RSL_ Blog_Fashion_Revolution 2020

#FashionFix: 7 Ways to Care for Your Clothes

Roberta Lee Empowerment, Industry Events, Sustainability & Ethics

Clothes aren’t disposable, because we value the people who make them and the resources they use. This Fashion Revolution Week I’m joining millions of people to call for a revolution in the way we cherish and care for our clothes – and I’ll be reflecting on all of this in today’s blog. I’ll also be sharing my 7-step guide to caring for your clothes and making the most of what you already own.

It’s not just the fashion industry that has a problem with textile waste. We all do. Many of us are guilty of owning overflowing wardrobes, filled with clothes we hardly wear. According to a report by Barnardos, Britons spend a staggering £2.7bn on fashion that will only be worn once!

Clearly, as a nation, we’ve adopted a very unhealthy relationship with clothing. One where fashion is as disposable as a takeaway-wrapper…used once and thrown away. The advent of fast-fashion and its online retailers (like BooHoo) mean cheap clothing is everywhere! Available 24/7 and delivered straight to your door at the touch of a button. 

Roberta Style Lee | Fast Fashion Is Cancelled Note

As a former fast-fashion junkie who used to shop for cardio, I am also guilty of being sucked into ‘bargains’ in my previous fashion habits  – as I’m sure we all have! Nowadays I shop with an awareness of price and what this means. If you buy clothing that seems too good to be true, it probably is. The price you pay for garments reflects not only the quality of the garment but the quality of life everyone involved in the supply-chain has.

So, if a dress is cheaper than a latte, who is paying the price? It’s not us, and it’s not the highstreet stores…

#LovedClothesLast

Roberta Style Lee | Care for Your Clothes Quote | Joan Crawford

Fashion’s throw-away culture is having a devastating impact on the planet and the people who make our clothes. So how can we help? During the COVID-19 lockdown, it’s the perfect time to revisit our wardrobes and rethink our relationship with our clothes.

As Joan Crawford said, we must ‘care for our clothes like the good friends they are’. I LOVE this quote because it’s so true! Every item in your wardrobe required valuable resources to give it life (water, energy, labour, time, money) and we must appreciate this by doing what we can to increase the longevity of our much-loved items. To help you love your clothes, I’ve shared my 7-step guide below…

A 7-Step Guide: How to Care for Your Clothes

1. Wash less often & at the correct temperatures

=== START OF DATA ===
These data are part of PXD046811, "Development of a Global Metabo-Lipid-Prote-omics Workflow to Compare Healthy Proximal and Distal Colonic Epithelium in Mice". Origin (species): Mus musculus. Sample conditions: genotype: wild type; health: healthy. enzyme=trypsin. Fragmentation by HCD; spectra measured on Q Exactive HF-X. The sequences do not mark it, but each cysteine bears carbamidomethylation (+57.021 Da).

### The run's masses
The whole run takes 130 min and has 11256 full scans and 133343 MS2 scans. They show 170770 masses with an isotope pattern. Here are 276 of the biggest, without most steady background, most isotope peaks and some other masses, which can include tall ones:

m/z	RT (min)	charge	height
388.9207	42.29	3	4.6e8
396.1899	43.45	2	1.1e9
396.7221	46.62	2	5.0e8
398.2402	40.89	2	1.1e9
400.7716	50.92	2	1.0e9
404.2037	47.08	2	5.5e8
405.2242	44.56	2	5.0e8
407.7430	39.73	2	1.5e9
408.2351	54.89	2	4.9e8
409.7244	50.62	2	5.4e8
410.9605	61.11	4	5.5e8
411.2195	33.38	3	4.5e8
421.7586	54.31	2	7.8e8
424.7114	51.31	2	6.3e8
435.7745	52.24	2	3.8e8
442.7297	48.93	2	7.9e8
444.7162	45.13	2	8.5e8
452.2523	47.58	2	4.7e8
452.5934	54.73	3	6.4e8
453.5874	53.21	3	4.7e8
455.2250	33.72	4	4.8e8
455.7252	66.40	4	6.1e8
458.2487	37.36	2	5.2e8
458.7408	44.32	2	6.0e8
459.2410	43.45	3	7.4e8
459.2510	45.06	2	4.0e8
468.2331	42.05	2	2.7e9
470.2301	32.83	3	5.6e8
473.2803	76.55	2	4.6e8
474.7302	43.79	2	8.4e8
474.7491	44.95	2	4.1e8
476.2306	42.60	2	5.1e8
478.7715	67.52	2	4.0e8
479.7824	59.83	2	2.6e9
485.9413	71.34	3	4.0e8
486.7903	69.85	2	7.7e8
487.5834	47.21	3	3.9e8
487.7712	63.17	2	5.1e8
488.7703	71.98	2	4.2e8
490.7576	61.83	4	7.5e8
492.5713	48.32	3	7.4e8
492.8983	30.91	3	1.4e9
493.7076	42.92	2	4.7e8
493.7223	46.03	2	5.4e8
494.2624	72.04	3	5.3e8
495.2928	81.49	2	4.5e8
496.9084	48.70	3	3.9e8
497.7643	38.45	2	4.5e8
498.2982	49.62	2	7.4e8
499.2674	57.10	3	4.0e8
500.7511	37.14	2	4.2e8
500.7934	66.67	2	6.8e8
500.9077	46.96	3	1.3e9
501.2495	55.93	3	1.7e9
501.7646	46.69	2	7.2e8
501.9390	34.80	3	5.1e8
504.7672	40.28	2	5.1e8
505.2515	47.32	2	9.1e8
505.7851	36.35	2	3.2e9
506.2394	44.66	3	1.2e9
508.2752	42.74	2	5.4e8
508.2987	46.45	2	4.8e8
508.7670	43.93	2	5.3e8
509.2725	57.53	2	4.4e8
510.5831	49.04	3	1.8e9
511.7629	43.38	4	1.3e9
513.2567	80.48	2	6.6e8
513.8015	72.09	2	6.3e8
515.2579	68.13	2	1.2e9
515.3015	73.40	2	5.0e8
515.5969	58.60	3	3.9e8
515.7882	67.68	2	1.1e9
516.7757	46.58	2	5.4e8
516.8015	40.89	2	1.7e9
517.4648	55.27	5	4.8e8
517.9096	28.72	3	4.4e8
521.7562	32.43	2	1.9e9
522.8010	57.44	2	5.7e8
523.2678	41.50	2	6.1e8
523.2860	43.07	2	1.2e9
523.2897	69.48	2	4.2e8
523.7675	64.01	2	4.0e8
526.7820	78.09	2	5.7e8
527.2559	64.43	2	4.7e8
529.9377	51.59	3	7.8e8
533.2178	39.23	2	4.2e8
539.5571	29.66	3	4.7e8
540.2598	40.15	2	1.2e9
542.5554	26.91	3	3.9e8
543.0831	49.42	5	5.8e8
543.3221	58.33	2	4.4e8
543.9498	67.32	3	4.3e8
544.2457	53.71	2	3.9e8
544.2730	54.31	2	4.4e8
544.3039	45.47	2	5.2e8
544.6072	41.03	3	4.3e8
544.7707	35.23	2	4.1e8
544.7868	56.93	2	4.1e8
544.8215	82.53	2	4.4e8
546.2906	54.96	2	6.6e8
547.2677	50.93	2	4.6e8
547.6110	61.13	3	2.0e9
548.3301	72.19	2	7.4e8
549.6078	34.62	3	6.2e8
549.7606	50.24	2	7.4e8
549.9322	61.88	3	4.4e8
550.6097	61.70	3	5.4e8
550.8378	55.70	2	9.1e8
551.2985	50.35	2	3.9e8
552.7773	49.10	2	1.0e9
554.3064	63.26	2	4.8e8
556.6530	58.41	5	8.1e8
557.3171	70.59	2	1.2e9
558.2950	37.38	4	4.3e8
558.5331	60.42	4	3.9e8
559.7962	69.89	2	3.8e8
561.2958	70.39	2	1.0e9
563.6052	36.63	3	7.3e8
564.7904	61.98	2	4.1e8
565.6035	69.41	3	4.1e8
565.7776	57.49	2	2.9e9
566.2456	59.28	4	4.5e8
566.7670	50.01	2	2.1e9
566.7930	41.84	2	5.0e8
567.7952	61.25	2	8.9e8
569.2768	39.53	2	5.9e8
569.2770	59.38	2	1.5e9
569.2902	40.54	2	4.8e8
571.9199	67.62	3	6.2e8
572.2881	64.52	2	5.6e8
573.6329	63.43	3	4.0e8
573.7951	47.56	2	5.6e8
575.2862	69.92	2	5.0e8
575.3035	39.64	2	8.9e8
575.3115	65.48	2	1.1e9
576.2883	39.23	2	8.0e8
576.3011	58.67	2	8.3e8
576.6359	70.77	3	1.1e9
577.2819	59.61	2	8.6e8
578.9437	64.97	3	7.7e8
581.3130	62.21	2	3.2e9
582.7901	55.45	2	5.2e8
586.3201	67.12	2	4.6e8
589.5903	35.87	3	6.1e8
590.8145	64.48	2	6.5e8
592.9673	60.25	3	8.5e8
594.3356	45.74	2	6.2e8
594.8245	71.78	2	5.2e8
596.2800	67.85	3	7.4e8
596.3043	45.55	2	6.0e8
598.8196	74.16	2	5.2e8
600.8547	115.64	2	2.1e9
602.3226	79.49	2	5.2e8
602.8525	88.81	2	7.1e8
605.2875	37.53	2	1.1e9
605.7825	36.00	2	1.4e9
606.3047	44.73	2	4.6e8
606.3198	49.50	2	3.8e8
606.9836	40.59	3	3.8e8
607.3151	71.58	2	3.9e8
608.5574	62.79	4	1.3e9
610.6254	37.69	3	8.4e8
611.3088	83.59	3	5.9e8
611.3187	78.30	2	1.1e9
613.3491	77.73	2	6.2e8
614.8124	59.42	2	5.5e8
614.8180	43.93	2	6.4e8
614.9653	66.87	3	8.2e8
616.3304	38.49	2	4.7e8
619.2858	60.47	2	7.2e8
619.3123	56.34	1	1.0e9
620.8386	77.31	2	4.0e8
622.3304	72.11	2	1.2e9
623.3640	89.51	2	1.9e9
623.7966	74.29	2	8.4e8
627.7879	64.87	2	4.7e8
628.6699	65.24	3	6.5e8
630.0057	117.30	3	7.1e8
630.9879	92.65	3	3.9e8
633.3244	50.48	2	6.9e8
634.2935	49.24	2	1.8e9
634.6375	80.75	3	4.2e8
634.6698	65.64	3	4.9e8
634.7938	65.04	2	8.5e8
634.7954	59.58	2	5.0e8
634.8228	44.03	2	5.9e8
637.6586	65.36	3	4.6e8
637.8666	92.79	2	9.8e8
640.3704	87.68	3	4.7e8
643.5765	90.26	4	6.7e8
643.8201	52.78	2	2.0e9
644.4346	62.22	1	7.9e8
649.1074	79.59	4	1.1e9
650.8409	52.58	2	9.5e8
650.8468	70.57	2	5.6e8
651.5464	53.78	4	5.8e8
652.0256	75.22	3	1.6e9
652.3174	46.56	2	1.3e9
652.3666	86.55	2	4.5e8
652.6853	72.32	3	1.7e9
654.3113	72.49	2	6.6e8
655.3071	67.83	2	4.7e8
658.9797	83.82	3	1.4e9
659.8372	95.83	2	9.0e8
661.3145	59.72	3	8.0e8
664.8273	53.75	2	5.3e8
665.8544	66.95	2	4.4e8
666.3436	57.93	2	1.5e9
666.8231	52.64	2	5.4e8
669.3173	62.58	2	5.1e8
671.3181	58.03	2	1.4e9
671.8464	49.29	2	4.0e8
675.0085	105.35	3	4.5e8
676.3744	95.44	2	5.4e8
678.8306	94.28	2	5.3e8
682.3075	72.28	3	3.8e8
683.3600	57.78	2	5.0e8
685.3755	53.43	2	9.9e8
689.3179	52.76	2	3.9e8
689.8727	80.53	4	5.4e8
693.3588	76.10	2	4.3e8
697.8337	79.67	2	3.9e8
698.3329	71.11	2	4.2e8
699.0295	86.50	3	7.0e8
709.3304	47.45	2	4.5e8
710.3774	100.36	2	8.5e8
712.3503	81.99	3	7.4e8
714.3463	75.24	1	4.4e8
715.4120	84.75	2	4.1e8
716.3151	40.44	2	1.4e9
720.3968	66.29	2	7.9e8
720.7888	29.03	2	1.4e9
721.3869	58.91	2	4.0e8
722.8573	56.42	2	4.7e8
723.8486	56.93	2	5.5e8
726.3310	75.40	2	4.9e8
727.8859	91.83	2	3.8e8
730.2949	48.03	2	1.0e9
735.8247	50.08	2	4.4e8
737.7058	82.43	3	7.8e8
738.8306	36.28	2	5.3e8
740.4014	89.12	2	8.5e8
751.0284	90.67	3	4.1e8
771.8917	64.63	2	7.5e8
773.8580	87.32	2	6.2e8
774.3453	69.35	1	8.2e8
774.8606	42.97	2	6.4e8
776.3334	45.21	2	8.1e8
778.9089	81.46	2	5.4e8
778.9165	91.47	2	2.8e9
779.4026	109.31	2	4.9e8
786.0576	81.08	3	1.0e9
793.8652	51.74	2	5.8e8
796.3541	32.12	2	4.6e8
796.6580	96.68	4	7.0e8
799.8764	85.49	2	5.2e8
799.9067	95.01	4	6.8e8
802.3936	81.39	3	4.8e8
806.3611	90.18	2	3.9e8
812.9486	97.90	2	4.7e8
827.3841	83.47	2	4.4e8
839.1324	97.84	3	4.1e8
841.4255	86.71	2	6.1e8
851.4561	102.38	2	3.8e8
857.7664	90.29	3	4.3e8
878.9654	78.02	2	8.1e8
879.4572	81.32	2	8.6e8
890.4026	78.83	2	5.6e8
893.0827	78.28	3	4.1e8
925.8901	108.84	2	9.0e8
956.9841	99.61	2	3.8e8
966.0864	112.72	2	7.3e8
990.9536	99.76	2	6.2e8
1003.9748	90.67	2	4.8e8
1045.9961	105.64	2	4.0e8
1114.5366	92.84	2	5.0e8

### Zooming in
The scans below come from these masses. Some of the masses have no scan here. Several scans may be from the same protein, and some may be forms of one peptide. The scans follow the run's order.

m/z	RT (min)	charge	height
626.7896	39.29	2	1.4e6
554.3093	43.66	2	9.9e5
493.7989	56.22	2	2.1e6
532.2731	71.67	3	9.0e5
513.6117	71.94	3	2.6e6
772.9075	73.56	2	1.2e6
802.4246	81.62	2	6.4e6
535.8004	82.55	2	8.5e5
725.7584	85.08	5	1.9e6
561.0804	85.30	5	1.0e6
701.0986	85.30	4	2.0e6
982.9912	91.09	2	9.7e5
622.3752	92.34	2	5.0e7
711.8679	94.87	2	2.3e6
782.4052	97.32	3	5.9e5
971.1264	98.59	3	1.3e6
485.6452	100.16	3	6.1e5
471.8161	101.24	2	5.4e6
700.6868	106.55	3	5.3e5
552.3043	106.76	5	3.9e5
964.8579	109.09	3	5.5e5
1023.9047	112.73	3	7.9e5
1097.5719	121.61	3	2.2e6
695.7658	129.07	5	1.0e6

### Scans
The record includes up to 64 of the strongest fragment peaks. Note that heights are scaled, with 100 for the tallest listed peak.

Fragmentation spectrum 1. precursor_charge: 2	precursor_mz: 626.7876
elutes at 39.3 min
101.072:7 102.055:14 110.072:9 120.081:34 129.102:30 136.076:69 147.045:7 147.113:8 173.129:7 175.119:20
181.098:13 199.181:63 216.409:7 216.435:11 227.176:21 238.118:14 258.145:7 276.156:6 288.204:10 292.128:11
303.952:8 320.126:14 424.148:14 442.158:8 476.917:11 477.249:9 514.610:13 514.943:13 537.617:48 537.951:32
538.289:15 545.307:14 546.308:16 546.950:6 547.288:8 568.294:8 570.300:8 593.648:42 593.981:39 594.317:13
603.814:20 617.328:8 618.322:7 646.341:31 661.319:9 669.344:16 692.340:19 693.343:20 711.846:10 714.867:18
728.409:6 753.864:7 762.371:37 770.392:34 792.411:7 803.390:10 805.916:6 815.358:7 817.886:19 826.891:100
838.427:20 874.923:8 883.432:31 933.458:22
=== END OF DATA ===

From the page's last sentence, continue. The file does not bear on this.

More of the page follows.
Yes, it sounds simple but you’d be surprised how many people don’t follow care instructions. Wash at 30C when you can and always wear items several times before washing (excluding socks and underwear). If you are unsure of what different care labels mean, here’s a comprehensive guide.

2. Store properly

Clothes appreciate proper folding, hanging and storage. Invest in decent hangers – not the bendy plastic ones! And give your clothes space to breathe.

3. Close all zips

This one’s super easy! Whenever you’ve finished wearing your favourite jacket, put it back in your wardrobe and rezip it all the way to the top – to prevent snagging.

4. Mend where possible
Roberta Style Lee | Clothes Worth Mending | Fabric Scissors and Thread

Clothes worth wearing are worth repairing. A little hole shouldn’t signal the end of a garment’s life – take out a needle and thread and try your hand at sowing. Learn how to patch a hole and mend a seam here. And check out this interesting piece by Refinery 29 on how our lack of clothing-care knowledge is affecting the environment.

5. Darning

Now that we all have a bit more time on our hands, pick up a new skill and try darning those old socks you love!

6. Buy the best quality you can afford

If you appreciate the quality of a garment, you’re more likely to treat it with respect. The quality of a garment – and how long it will last – is often reflected in its price point and material.

Roberta Style Lee | Quality Garments | Pink Shirt Made in the UK
7. Recycle Worn Clothes

We’ve all got clothes we’ve literally worn to death, so when it comes to passing it on, where does it go? Caring for our clothes means ensuring that when they reach the end of their life, they leave a minimal impact on the planet – and don’t contribute to the almost ⅓ of clothing in the UK that ends up in the bin (according to WRAP). 

For more information, read my blog on Where to Recycle Old Clothes in London 

How are you bringing the Fashion Revolution indoors? Let me know in the comments how you’re getting involved, or if you have any other tips you would like to share.